Ask anyone over the age of 35 how to make some extra scratch, and likely they will tell you to try delivering pizzas or cutting lawns on the side. Something where each job is relatively simple, adds a few bucks to your bank account and can be accomplished working around your current schedule.
But, ask a Millennial, and their answer might surprise you … and it will likely involve, as at least one idea, driving for Uber or Lyft. While drivers of all ages are getting in on that deal, a recent survey, which sampled about 1,150 ride share drivers, revealed that younger drivers are making more money than their older colleagues.
According to the survey, as reported by CNN, older drivers – those over the age of 61 – reported making the least amount of money with ride sharing, just shy of $15 per hour. The highest cohort was strictly Millennial, 18-30, and they were bringing in nearly $18 per hour offering rides.
The price gap is not in the hiring and payment plan; it has to do with other factors. One of these is availability. Younger drivers reported taking more fares during each hour on average, which, of course, leads to more money per hour. Another factor, targeted work environment. Younger drivers tended to be more savvy about when and where to make the most bang for their buck. They worked during peak hours in certain neighborhoods where they knew ridesharing was a popular option.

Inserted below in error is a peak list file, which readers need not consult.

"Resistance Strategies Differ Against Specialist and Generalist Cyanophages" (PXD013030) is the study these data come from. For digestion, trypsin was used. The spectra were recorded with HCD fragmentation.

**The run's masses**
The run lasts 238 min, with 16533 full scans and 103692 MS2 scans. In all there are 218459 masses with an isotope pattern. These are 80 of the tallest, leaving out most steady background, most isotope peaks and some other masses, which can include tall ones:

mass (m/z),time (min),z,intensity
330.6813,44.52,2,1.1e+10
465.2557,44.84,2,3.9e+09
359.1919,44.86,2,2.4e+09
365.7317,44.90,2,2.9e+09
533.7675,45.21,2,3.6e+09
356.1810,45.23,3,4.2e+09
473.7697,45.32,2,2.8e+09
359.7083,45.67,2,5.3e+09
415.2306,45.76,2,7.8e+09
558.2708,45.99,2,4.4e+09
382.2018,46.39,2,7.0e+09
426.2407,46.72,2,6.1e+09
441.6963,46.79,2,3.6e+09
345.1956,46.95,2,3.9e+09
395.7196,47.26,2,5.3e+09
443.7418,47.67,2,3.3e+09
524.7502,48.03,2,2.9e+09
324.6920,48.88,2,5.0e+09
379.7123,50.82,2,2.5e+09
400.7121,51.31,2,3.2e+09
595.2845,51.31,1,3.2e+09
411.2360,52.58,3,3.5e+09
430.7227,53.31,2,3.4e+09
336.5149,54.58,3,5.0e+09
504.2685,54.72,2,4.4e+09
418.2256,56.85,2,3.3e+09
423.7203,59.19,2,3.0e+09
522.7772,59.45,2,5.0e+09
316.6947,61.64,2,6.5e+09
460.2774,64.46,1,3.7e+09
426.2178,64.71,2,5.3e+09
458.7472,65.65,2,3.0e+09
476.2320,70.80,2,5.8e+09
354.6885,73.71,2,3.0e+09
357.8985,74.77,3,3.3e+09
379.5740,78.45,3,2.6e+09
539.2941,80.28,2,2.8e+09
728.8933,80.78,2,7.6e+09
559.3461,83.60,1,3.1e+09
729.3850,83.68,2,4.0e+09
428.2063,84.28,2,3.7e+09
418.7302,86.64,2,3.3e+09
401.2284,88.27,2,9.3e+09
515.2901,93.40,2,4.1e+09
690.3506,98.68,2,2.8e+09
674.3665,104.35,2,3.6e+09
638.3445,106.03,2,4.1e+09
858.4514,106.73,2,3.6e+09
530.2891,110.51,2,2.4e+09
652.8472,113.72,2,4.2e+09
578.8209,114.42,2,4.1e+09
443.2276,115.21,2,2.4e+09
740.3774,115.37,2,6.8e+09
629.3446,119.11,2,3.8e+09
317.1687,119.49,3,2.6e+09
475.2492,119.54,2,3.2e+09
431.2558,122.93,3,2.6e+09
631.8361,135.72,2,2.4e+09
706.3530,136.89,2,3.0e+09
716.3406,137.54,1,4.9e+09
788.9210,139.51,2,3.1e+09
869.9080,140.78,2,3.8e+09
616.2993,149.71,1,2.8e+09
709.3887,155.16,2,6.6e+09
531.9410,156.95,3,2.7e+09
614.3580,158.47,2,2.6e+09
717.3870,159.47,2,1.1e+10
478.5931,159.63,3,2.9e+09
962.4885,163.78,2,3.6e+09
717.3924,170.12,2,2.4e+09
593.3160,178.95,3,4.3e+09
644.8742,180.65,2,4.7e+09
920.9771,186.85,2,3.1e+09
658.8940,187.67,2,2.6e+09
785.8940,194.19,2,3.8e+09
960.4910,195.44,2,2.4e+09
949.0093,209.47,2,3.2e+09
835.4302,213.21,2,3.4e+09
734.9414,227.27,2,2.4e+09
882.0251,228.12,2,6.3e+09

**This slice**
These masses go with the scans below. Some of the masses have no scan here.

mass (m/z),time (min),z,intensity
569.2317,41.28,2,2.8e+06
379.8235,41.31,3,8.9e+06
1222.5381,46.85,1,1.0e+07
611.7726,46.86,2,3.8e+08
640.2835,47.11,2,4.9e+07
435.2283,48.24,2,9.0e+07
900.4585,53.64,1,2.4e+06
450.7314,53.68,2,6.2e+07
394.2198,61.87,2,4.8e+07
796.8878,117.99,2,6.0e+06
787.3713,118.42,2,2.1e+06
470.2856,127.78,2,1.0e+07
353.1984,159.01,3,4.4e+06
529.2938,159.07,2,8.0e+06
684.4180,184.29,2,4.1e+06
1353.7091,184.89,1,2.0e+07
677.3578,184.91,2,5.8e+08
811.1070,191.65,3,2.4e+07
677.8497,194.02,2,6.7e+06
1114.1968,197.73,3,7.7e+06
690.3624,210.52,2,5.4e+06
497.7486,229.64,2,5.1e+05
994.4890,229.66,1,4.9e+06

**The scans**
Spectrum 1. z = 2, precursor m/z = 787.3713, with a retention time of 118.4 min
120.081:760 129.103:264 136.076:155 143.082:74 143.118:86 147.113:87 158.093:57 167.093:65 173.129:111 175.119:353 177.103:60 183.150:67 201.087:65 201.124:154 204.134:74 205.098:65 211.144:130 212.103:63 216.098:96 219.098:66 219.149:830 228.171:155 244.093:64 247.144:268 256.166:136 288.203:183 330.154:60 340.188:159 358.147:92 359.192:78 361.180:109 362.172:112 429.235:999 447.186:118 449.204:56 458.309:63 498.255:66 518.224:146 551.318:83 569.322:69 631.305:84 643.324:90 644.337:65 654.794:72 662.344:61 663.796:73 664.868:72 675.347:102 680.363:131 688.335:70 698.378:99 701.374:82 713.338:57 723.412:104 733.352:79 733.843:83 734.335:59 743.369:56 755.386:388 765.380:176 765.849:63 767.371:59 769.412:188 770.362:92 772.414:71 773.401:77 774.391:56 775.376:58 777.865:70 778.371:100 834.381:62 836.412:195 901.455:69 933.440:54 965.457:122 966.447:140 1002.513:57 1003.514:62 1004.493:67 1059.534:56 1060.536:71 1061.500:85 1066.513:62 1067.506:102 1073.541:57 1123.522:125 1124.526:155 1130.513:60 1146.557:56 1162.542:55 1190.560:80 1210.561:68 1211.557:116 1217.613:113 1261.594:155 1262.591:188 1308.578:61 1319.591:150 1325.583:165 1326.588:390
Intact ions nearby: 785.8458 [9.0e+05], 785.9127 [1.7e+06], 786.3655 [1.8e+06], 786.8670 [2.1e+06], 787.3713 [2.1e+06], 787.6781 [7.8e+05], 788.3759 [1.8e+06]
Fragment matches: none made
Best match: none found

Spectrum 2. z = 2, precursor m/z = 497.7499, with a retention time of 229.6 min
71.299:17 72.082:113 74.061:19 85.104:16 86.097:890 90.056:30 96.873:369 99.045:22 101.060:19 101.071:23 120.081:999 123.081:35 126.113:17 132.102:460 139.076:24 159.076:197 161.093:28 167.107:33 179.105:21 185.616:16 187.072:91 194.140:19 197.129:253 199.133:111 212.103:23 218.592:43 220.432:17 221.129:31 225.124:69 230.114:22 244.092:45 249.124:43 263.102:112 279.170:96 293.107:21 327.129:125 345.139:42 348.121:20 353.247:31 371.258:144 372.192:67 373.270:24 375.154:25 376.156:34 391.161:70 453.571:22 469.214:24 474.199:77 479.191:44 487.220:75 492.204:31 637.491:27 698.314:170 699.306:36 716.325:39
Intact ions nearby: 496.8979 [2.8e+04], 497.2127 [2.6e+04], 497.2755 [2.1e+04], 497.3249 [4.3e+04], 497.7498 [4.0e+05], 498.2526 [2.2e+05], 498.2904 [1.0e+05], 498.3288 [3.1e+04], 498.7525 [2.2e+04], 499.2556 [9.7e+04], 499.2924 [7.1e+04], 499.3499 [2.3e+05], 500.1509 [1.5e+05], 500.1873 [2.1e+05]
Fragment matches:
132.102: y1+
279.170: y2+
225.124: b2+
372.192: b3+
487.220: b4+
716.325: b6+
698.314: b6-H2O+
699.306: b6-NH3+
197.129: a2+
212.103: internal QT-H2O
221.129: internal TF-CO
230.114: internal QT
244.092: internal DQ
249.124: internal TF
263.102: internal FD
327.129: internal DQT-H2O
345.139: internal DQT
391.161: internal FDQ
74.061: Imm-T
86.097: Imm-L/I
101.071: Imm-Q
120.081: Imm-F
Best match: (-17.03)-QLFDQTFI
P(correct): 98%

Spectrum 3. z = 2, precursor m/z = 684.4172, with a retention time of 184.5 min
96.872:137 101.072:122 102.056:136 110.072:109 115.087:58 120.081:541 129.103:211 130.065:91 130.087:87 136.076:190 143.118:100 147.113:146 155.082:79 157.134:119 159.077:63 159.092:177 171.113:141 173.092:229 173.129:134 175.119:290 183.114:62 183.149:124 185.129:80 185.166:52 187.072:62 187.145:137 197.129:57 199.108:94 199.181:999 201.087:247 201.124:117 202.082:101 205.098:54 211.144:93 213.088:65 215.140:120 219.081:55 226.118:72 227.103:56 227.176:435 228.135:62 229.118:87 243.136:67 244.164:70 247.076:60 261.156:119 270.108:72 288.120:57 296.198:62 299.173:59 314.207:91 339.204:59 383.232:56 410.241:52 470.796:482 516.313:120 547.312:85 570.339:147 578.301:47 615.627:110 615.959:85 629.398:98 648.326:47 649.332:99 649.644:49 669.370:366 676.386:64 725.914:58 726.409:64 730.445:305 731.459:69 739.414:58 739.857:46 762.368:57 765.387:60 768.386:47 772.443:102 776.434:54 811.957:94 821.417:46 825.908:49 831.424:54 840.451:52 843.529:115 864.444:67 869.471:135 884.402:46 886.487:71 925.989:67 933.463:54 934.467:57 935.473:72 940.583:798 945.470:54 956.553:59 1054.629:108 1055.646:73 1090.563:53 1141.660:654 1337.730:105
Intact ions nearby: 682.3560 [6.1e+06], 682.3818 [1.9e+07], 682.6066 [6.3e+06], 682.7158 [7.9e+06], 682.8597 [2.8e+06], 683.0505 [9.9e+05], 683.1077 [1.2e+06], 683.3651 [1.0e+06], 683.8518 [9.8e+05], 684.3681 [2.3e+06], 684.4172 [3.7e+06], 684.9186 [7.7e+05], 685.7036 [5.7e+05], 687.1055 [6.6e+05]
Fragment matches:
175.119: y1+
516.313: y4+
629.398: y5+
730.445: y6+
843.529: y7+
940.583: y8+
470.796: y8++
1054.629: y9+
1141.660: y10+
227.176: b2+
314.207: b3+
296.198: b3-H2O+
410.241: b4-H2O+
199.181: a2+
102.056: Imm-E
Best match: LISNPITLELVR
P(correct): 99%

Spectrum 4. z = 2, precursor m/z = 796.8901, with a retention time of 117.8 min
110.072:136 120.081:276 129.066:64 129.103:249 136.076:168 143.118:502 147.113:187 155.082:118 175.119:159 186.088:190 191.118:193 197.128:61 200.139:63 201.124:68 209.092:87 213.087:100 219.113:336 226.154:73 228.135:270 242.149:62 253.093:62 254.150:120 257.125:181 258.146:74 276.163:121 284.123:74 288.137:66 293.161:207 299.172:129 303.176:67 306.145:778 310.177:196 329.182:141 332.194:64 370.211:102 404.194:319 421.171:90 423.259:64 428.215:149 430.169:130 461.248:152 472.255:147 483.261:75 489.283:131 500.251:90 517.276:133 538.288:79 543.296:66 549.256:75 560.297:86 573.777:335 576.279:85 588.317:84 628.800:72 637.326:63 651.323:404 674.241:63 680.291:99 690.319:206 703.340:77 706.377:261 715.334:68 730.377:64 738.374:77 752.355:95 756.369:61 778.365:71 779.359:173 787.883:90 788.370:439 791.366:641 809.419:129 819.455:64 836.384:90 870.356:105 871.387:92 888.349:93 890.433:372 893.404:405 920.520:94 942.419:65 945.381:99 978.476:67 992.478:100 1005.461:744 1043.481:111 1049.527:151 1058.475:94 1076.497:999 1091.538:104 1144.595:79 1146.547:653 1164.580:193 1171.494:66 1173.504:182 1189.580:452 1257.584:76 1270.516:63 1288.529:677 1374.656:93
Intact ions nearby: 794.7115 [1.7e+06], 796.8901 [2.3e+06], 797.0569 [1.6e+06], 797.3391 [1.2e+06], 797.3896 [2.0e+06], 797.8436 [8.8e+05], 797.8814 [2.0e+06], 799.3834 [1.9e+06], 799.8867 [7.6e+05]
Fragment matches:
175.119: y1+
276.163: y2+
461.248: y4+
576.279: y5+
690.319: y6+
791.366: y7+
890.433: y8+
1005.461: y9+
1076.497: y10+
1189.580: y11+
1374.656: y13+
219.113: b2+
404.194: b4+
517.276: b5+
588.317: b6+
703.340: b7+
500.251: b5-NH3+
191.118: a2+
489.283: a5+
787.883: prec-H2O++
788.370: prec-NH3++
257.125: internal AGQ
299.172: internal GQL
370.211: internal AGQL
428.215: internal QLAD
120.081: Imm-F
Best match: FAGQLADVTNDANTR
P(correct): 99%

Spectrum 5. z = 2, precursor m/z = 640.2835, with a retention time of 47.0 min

Late shift on the weekend proved to be peak hours for both pickup and sales. Partiers needing rides home from bars and clubs on Friday and Saturday are a lucrative group, and it’s a cohort younger people are more likely to chase.
Another difference, comfort level with technology. For many older drivers, mobile tech is a learning experience. They can – and do – learn the apps, but younger drivers have the advantage of not remembering a world in which smartphones of one sort or another didn’t exist.
But ridesharing is just the tip of the iceberg when it comes to the emerging economy that is dominated by Millennials. The sharing and mobile gig marketplace is exploding, with jobs across many sectors that older workers have never even heard of. Or, they know about the kind of job in general, but they never considered what it would look like in a mobile-dominant world.
This shift has some younger workers frustrated at the perceived loss of regular job stability, but it has others excited about the potential opportunities available as different new ways to make mobile money are generated. The lesson for businesses is simple: there’s a market out there looking to make some easy money if you can figure out a way to connect with it.